First and foremost, to fully understand the concepts and principles of construction management, it would be appropriate to define the term “project”. Project is a unique endeavor with an aim to produce a set of deliverables within a clearly specified time, cost and quality restrictions. It is undertaken to create a unique product, service or result.

Now that the term “project” has been defined, next to it would be “project management”. This concept involves the application of processes, method, knowledge, skills and experience to achieve project objectives. It is the basis on which every construction project is founded. It is vital that a project manager must possess the necessary skills and competence in order to explore and steer within and outside of the project. Project management is key to the steadiness of the whole process.

Accordingly, “construction project management” can be defined as the direction, regulation and supervision of a project from conception, development to completion. Its ultimate goal is the full satisfaction of its client both in terms of functionality and budget. The main idea of construction project management is relatively connected to technical parameters such as budget and execution. It also requires a firm and open communication between stakeholders, contractors and the community.

At present, change is indeed inevitable. Almost always, a project cannot be isolated from change that an organization goes through due to external elements in the environment. Every project manager must keep up with changes in management specifically in terms of practices and technology. Also, an effective project manager possesses a wide variety of experience and knowledge to handle diverse people and meet an assorted objective. With technology, projects nowadays are rather complex bringing about difficulties in people, tasks and management.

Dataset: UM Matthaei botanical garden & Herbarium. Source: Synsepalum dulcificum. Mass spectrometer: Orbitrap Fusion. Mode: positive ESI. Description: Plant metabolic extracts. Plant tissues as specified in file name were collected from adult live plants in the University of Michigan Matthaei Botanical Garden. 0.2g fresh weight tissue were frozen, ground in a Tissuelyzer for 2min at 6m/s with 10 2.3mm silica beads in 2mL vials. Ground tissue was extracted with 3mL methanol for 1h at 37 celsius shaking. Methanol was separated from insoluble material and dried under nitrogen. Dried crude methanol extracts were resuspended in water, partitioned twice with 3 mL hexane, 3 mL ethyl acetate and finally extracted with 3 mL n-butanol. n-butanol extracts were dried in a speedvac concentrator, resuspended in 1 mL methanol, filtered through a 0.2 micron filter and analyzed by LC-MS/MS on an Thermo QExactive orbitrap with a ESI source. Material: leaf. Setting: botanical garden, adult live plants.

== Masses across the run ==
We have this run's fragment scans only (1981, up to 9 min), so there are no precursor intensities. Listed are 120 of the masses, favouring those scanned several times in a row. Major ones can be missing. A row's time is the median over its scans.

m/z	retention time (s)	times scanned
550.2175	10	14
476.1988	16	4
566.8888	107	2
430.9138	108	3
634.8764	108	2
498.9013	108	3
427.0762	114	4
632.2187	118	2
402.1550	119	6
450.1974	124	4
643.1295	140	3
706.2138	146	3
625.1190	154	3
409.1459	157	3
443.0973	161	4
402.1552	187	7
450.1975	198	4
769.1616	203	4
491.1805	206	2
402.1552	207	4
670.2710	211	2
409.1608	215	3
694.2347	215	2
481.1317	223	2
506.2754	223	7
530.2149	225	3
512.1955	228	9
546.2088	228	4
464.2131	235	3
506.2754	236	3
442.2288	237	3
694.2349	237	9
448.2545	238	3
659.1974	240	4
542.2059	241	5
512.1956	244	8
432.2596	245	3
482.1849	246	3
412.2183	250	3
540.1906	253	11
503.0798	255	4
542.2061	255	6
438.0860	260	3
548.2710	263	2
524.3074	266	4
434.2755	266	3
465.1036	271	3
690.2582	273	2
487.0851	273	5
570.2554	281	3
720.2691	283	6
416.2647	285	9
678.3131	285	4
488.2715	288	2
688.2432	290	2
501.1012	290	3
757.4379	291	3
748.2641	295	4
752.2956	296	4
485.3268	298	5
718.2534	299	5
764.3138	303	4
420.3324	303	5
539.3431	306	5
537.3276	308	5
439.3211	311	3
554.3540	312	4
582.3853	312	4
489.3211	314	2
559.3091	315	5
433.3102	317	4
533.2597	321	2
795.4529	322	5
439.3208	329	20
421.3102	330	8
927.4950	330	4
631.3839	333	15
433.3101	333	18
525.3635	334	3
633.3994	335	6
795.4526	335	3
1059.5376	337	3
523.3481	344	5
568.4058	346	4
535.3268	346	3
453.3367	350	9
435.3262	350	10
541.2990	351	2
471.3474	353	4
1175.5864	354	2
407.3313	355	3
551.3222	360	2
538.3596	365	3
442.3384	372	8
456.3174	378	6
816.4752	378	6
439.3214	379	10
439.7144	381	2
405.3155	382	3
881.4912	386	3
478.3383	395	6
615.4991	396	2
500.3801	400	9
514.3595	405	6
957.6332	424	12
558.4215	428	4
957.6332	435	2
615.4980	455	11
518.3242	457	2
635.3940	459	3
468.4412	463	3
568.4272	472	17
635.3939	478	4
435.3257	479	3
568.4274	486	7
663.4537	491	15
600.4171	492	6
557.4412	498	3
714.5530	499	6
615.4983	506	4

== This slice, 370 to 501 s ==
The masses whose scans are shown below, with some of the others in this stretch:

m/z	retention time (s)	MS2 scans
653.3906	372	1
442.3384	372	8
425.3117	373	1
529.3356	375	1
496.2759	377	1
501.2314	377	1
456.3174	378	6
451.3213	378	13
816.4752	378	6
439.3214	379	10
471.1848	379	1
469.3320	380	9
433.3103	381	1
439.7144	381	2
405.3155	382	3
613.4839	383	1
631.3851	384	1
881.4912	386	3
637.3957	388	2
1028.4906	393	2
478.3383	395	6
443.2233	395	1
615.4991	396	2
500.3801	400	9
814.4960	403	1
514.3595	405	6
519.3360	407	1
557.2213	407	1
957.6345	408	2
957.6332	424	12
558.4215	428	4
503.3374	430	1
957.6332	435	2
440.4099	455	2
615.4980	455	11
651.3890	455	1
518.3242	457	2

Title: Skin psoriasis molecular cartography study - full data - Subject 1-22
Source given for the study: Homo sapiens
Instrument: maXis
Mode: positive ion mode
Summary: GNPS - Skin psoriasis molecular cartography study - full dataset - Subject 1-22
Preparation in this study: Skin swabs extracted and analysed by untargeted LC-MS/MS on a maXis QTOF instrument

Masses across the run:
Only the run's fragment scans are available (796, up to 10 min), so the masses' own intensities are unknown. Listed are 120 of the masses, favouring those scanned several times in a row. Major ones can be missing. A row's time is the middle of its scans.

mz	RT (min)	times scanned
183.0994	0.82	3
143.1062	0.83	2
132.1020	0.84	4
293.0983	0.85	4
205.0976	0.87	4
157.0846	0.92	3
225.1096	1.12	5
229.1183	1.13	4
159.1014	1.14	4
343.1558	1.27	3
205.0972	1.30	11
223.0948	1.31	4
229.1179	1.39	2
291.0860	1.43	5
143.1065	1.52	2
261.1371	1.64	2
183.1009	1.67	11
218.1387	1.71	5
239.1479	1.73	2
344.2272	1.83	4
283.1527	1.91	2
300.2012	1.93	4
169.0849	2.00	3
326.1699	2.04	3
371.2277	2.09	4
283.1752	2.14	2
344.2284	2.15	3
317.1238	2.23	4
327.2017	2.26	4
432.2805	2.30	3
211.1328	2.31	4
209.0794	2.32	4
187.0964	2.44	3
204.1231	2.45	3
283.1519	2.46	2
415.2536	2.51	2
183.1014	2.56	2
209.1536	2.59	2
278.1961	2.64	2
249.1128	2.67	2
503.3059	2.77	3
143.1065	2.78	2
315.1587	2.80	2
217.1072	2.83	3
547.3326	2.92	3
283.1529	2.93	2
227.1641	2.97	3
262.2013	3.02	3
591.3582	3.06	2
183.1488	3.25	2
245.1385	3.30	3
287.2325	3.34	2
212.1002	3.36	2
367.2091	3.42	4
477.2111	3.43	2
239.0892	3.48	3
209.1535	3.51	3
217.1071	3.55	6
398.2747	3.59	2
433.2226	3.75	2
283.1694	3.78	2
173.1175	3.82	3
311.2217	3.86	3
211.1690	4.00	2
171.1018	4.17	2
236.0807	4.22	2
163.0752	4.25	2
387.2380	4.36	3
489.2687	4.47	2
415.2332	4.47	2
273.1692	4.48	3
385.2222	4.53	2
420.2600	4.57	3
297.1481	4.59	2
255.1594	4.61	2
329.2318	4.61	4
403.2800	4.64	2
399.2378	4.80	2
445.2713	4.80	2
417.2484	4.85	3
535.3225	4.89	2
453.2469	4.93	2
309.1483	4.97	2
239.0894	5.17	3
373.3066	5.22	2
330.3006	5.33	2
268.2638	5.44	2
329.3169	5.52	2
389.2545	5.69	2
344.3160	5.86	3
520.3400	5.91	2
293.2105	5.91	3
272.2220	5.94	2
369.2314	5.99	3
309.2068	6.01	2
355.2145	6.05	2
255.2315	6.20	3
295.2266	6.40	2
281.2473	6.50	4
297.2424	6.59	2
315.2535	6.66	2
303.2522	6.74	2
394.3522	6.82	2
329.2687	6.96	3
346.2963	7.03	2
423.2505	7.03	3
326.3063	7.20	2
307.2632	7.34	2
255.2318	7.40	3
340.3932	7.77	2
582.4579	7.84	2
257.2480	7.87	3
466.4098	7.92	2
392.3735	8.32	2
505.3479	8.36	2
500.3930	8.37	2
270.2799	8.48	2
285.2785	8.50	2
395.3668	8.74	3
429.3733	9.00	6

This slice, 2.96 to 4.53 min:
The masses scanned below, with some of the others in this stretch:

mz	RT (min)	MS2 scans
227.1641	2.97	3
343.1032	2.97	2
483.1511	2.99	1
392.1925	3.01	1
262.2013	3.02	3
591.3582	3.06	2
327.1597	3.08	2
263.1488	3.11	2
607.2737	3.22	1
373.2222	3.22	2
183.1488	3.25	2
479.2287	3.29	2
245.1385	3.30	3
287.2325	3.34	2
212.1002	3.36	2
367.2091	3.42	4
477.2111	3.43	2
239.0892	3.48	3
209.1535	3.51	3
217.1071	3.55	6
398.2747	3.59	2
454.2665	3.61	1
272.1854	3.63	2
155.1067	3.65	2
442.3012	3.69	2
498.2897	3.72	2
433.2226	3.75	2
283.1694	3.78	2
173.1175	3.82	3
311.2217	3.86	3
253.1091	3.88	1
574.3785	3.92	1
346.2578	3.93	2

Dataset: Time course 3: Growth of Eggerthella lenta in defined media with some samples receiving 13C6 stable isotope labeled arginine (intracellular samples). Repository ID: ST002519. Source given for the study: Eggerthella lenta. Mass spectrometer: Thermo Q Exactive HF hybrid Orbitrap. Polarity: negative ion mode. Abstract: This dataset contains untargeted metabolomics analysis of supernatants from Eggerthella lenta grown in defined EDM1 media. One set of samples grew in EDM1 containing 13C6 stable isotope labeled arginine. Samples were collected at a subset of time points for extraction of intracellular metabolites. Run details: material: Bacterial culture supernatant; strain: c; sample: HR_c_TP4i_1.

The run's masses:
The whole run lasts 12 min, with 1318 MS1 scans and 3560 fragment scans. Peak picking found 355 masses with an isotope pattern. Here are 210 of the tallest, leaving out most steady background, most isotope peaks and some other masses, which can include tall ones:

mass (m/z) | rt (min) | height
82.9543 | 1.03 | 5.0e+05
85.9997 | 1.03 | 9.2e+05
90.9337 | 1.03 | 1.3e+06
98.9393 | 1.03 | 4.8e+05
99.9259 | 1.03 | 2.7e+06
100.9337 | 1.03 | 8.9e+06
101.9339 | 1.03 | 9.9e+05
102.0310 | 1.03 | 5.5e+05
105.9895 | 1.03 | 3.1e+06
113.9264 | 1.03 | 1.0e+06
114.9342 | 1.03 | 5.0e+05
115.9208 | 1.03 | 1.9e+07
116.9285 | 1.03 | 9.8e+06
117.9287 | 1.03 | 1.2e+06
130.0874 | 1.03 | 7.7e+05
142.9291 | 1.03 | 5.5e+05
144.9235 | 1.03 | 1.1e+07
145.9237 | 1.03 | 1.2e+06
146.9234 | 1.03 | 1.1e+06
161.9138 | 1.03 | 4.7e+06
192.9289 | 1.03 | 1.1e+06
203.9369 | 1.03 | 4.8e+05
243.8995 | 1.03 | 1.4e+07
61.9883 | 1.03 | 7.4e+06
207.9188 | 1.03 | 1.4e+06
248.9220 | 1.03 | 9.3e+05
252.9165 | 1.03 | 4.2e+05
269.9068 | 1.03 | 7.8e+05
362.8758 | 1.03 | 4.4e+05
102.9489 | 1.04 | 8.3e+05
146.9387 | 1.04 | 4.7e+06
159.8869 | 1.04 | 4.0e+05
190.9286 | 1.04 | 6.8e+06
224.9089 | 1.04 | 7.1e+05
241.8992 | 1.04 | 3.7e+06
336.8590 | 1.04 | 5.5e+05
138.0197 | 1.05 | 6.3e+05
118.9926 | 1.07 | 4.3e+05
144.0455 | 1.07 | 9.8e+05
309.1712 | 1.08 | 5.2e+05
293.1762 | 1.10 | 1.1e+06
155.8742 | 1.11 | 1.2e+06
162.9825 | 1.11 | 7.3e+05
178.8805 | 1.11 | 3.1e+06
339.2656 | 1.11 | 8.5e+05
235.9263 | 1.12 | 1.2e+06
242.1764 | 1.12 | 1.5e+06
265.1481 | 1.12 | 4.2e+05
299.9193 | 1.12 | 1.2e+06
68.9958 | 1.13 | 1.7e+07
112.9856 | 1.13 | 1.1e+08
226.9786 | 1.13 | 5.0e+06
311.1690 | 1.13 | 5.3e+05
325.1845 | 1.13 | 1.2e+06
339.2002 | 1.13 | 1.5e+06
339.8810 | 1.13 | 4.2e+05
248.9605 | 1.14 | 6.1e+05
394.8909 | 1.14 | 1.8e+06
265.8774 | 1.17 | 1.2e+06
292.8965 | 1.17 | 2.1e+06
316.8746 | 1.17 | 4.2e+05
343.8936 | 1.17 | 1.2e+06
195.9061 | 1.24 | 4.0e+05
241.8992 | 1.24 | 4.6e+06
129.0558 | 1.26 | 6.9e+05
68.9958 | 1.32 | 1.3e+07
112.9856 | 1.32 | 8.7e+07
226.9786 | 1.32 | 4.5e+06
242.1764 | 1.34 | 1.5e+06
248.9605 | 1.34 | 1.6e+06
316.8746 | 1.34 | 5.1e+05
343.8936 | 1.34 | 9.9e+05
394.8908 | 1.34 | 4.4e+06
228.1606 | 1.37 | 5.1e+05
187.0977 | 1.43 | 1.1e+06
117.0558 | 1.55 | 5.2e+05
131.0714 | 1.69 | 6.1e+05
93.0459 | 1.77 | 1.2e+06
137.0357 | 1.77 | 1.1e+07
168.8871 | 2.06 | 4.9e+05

Projects and project management processes vary from industry to industry; however, these are more traditional elements of a project. The overarching goal is typically to offer a product, to change a process or to solve a problem in order to benefit the organization.

Project and project management processes vary from industry to industry. However, most construction project management follows a similar pattern. Normally, this pattern is in this order:

  1. Initiation. Before starting a project, the project manager must develop and evaluate the plan to determine if the project is feasible and worth. Other agents of the project may be asked to participate as well. If all parties agree to all terms and conditions, the project manager then proceeds in writing a project initiation document. This includes the business needs and the business case.
  2. Planning. In this stage, the team develops a path to be followed by all people involved in the project. A project Management plan will now be created by the team.
  3. Execution. Once planning has been presented, the real work begins now.
  4. Performance and monitoring. This phase often happens simultaneously with the execution phase. It is in this phase where progress and performance usually measure.
  5. Closure. This is the last part wherein it marks the completion of a project. To conclude the project, the project manager may call for a final meeting to discuss what has and has not been achieved. After the post-evaluation, the team then creates a list of tasks that were not accomplished, performs a final budget and eventually issues a final project report.